CW2 Nicholas Johnson, CW2 Don Viray, SPC Dean Shaffer, and SPC Chris Workman died on Thursday, April 19th when their Blackhawk helicopter crashed in Helmand Province, Afghanistan while en route to pick up Afghan National Police officers who had been wounded in a suicide bomb attack at their checkpoint. They were assigned to A Company, 2/25 Aviation.
Archive for the 'Afghanistan' category
Yesterday was a worry day; today is a waiting day. If my luck holds, tomorrow will be a guilt day. This is the first of these sequences for this deployment. It’s unlikely that it will be the last.
It’s another beautiful day in Honolulu. Most of the 117 days since my wife got on the plane to go back to Kandahar have been beautiful. Most of the next 250 or so days will also be beautiful.
Thursday night was not a beautiful night in Afghanistan. It was, as Snoopy would type, a dark and stormy night. First reports suggest that this was likely a factor in the crash of a UH-60 Blackhawk helicopter in Helmand Province. The helicopter was one of two that were on a CASEVAC mission. They were en route to an Afghan National Police checkpoint that had just suffered a suicide bombing that killed four police officers and wounded seven more. The first news reports indicated that survivors were considered “unlikely”. Later reports confirmed the deaths of the four American soldiers onboard.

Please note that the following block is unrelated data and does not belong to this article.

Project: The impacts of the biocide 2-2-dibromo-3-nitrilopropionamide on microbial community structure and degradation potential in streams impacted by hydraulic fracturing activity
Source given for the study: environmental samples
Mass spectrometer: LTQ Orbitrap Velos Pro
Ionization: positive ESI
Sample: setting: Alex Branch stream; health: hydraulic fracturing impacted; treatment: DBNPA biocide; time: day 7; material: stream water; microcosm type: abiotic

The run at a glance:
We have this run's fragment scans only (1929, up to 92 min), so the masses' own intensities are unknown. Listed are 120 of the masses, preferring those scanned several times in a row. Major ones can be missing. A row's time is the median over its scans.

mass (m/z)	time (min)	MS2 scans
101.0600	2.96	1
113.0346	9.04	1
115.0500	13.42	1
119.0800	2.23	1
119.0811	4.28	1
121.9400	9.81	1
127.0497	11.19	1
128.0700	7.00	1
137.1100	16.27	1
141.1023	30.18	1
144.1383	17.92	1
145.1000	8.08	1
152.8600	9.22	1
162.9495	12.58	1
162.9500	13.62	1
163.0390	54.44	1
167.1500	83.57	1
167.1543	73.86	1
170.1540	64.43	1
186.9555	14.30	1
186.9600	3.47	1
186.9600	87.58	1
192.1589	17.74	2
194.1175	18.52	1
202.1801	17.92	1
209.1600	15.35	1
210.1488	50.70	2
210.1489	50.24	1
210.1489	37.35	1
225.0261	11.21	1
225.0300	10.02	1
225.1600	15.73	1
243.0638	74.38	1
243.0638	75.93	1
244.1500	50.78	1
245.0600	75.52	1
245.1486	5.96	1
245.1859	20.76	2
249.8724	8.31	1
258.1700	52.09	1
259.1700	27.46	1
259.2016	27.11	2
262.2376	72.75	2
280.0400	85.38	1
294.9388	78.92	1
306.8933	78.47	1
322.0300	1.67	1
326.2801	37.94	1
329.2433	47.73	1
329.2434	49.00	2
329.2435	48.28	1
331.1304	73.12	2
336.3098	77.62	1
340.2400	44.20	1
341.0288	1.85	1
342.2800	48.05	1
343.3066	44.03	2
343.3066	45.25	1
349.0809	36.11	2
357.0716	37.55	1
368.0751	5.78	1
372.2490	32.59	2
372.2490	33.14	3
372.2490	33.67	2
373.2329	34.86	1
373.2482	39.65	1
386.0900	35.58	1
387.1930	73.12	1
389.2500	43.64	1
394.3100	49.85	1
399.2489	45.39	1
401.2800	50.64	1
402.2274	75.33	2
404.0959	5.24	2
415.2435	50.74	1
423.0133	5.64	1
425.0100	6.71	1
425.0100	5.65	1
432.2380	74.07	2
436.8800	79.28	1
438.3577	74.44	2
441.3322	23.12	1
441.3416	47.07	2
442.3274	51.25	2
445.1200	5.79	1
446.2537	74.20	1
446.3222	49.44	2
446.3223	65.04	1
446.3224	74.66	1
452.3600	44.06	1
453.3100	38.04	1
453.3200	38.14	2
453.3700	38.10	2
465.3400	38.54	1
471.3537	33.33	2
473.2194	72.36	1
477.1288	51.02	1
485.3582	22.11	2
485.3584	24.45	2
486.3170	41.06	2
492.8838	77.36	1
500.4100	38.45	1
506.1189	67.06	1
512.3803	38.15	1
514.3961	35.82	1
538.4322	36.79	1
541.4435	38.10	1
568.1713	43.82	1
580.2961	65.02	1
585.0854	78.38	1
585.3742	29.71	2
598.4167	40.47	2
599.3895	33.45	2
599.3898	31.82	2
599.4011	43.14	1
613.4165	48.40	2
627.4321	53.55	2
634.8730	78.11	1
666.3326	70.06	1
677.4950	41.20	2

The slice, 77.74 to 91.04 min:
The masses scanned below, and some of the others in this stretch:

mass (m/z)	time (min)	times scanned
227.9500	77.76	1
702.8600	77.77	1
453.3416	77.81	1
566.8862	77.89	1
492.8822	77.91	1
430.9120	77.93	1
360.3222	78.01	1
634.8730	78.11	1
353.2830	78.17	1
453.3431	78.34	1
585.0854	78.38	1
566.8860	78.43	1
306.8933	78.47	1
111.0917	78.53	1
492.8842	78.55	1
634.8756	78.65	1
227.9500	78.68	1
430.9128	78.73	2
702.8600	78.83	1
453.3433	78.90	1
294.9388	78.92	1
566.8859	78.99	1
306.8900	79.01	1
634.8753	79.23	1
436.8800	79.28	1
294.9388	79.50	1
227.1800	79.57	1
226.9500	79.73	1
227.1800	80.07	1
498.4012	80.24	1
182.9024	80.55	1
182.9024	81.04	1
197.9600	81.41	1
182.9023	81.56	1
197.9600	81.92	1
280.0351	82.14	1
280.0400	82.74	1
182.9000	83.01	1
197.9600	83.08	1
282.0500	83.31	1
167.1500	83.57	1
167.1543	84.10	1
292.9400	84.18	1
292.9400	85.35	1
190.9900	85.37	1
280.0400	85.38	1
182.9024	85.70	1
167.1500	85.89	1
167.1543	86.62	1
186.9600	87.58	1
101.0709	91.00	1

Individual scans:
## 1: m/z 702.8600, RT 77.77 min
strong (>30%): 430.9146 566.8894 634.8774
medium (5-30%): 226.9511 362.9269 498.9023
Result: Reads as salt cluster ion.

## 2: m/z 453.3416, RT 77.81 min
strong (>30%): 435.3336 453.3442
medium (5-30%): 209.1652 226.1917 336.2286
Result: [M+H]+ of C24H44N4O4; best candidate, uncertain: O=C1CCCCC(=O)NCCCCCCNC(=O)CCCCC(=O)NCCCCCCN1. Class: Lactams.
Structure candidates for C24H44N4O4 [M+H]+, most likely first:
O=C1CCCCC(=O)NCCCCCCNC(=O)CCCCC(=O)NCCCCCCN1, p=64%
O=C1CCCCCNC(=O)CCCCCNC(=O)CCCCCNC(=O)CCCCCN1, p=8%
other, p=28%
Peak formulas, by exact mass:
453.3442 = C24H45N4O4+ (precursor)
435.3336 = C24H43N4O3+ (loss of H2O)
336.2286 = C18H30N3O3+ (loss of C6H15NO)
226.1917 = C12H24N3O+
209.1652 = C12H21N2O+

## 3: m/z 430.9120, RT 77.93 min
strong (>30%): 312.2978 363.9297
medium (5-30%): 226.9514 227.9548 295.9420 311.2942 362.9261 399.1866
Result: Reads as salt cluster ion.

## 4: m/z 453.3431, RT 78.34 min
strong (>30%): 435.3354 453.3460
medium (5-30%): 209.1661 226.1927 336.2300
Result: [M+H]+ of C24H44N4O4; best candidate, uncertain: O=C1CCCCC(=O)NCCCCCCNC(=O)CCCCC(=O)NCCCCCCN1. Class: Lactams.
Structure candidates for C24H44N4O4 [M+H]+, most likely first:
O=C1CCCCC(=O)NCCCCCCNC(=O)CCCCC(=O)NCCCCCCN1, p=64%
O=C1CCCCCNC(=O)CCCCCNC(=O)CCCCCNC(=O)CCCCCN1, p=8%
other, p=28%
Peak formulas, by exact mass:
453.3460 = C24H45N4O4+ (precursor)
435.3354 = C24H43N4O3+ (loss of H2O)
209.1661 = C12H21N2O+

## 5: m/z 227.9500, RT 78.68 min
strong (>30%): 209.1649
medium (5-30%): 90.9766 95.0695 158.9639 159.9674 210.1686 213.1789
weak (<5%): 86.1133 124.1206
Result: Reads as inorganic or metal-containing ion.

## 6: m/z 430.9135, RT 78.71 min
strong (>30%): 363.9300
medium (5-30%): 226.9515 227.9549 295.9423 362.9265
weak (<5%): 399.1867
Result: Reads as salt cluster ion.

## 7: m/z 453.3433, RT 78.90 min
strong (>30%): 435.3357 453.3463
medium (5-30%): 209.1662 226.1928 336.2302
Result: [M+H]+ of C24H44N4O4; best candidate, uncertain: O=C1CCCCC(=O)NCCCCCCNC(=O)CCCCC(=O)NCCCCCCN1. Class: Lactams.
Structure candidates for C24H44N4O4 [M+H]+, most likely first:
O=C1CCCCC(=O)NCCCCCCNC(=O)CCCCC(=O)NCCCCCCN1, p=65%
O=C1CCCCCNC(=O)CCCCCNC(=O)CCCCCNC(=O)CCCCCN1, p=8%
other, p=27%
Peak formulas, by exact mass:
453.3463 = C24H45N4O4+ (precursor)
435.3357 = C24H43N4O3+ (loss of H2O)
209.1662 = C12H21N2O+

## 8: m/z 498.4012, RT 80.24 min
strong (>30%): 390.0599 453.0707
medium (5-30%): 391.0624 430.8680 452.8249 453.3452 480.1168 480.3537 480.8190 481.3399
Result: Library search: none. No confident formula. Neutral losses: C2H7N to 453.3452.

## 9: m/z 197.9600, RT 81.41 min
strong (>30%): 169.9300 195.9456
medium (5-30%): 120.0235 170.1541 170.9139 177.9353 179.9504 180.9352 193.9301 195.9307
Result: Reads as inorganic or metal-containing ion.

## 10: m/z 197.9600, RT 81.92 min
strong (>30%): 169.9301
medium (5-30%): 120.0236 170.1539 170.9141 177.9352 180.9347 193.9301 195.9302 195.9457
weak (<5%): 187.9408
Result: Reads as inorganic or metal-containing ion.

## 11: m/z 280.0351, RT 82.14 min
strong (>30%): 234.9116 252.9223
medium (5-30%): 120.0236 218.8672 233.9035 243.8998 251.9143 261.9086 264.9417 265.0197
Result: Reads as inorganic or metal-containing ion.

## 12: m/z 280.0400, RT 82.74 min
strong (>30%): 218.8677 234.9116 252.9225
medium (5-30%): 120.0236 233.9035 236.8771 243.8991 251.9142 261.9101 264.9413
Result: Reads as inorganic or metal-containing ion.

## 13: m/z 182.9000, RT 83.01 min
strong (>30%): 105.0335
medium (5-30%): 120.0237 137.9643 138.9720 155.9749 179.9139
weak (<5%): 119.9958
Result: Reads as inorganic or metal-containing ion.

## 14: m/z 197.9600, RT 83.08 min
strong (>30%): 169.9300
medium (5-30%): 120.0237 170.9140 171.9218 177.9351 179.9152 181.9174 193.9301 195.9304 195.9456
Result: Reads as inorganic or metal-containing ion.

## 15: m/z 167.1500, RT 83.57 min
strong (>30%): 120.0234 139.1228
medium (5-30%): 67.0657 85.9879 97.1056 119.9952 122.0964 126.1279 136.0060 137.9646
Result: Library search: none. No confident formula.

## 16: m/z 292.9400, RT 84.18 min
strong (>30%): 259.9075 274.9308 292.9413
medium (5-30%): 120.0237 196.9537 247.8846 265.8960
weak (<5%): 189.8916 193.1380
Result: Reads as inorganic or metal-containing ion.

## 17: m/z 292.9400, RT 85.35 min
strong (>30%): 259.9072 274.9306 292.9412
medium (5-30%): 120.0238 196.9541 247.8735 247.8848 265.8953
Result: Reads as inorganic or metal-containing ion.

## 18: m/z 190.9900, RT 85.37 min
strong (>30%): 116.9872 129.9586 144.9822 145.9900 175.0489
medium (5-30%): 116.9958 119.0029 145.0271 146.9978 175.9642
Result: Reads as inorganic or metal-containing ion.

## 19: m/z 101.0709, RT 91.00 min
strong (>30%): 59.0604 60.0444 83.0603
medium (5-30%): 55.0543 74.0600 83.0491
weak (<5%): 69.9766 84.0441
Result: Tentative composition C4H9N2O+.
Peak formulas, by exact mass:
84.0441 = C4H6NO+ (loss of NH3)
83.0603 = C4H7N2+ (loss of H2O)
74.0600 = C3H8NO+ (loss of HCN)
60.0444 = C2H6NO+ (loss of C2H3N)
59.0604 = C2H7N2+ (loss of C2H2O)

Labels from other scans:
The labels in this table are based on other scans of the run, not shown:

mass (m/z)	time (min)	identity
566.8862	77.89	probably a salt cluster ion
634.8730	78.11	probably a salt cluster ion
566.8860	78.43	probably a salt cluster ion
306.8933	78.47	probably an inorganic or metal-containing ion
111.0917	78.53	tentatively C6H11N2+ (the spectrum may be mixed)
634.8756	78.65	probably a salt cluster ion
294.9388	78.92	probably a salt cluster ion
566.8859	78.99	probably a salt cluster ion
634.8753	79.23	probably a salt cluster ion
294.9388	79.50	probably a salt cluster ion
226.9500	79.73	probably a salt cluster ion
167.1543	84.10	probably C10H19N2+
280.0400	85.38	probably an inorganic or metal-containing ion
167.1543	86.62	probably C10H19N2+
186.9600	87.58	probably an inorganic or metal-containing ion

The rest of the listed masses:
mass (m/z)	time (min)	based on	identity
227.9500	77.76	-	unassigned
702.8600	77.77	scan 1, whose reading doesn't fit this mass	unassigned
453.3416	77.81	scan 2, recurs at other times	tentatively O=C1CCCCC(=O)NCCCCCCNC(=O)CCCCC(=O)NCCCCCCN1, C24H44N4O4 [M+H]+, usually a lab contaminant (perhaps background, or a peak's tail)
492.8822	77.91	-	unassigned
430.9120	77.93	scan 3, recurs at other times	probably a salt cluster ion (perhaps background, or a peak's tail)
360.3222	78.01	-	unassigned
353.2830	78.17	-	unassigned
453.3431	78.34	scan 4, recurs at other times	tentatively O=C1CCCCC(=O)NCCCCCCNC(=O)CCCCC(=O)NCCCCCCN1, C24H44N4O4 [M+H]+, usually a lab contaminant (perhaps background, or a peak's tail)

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A little after 7 am on 27 November, 2004, Lt. Colonel Michael McMahon and Chief Warrant Officer Travis Grogan boarded a small twin-engine airplane in Bagram, Afghanistan. The plane, which also had a cargo of 400 pounds of mortar illumination rounds, was operated by Presidential Airways, which is a wholly owned subsidiary of Blackwater USA. Grogan was an experienced pilot assigned to the 3rd Squadron of the 4th Cavalry Regiment (the 3/4 Cav). McMahon was the 3/4ths commanding officer. At around 7:30, the plane stopped on the taxiway and a third passenger, 21-year old Specialist Harley Miller (also assigned to the 3/4 Cav), boarded the flight. The plane then departed Bagram for Farah, where the 3/4th was based.
Prior to takeoff, the crew informed the tower that they'd be taking off and heading to the south, flying at an altitude of 10,000 feet above sea level. Immediately after takeoff, however, the plane turned to the northwest. The flight left radar coverage shortly thereafter, still traveling on a heading other than the one that they had announced. The flight never arrived in Farah. Approximately 45 minutes into the flight, the airplane hit the side of a mountain at an altitude of approximately 14,650 feet above sea level. Five of the six people on board apparently died on impact. The sixth passenger, SPC Miller, survived the impact. He stepped outside the wreckage at least twice, unrolled a sleeping bag, and smoked a last cigarette or two before finally dying, alone on the mountainside in the wreckage while search parties scoured the wrong valley, at least ten hours after the crash as a result of a combination of his injuries, hypoxia, and hypothermia.
The transcript taken from the voice recorder gives some indication of why this crash might have happened.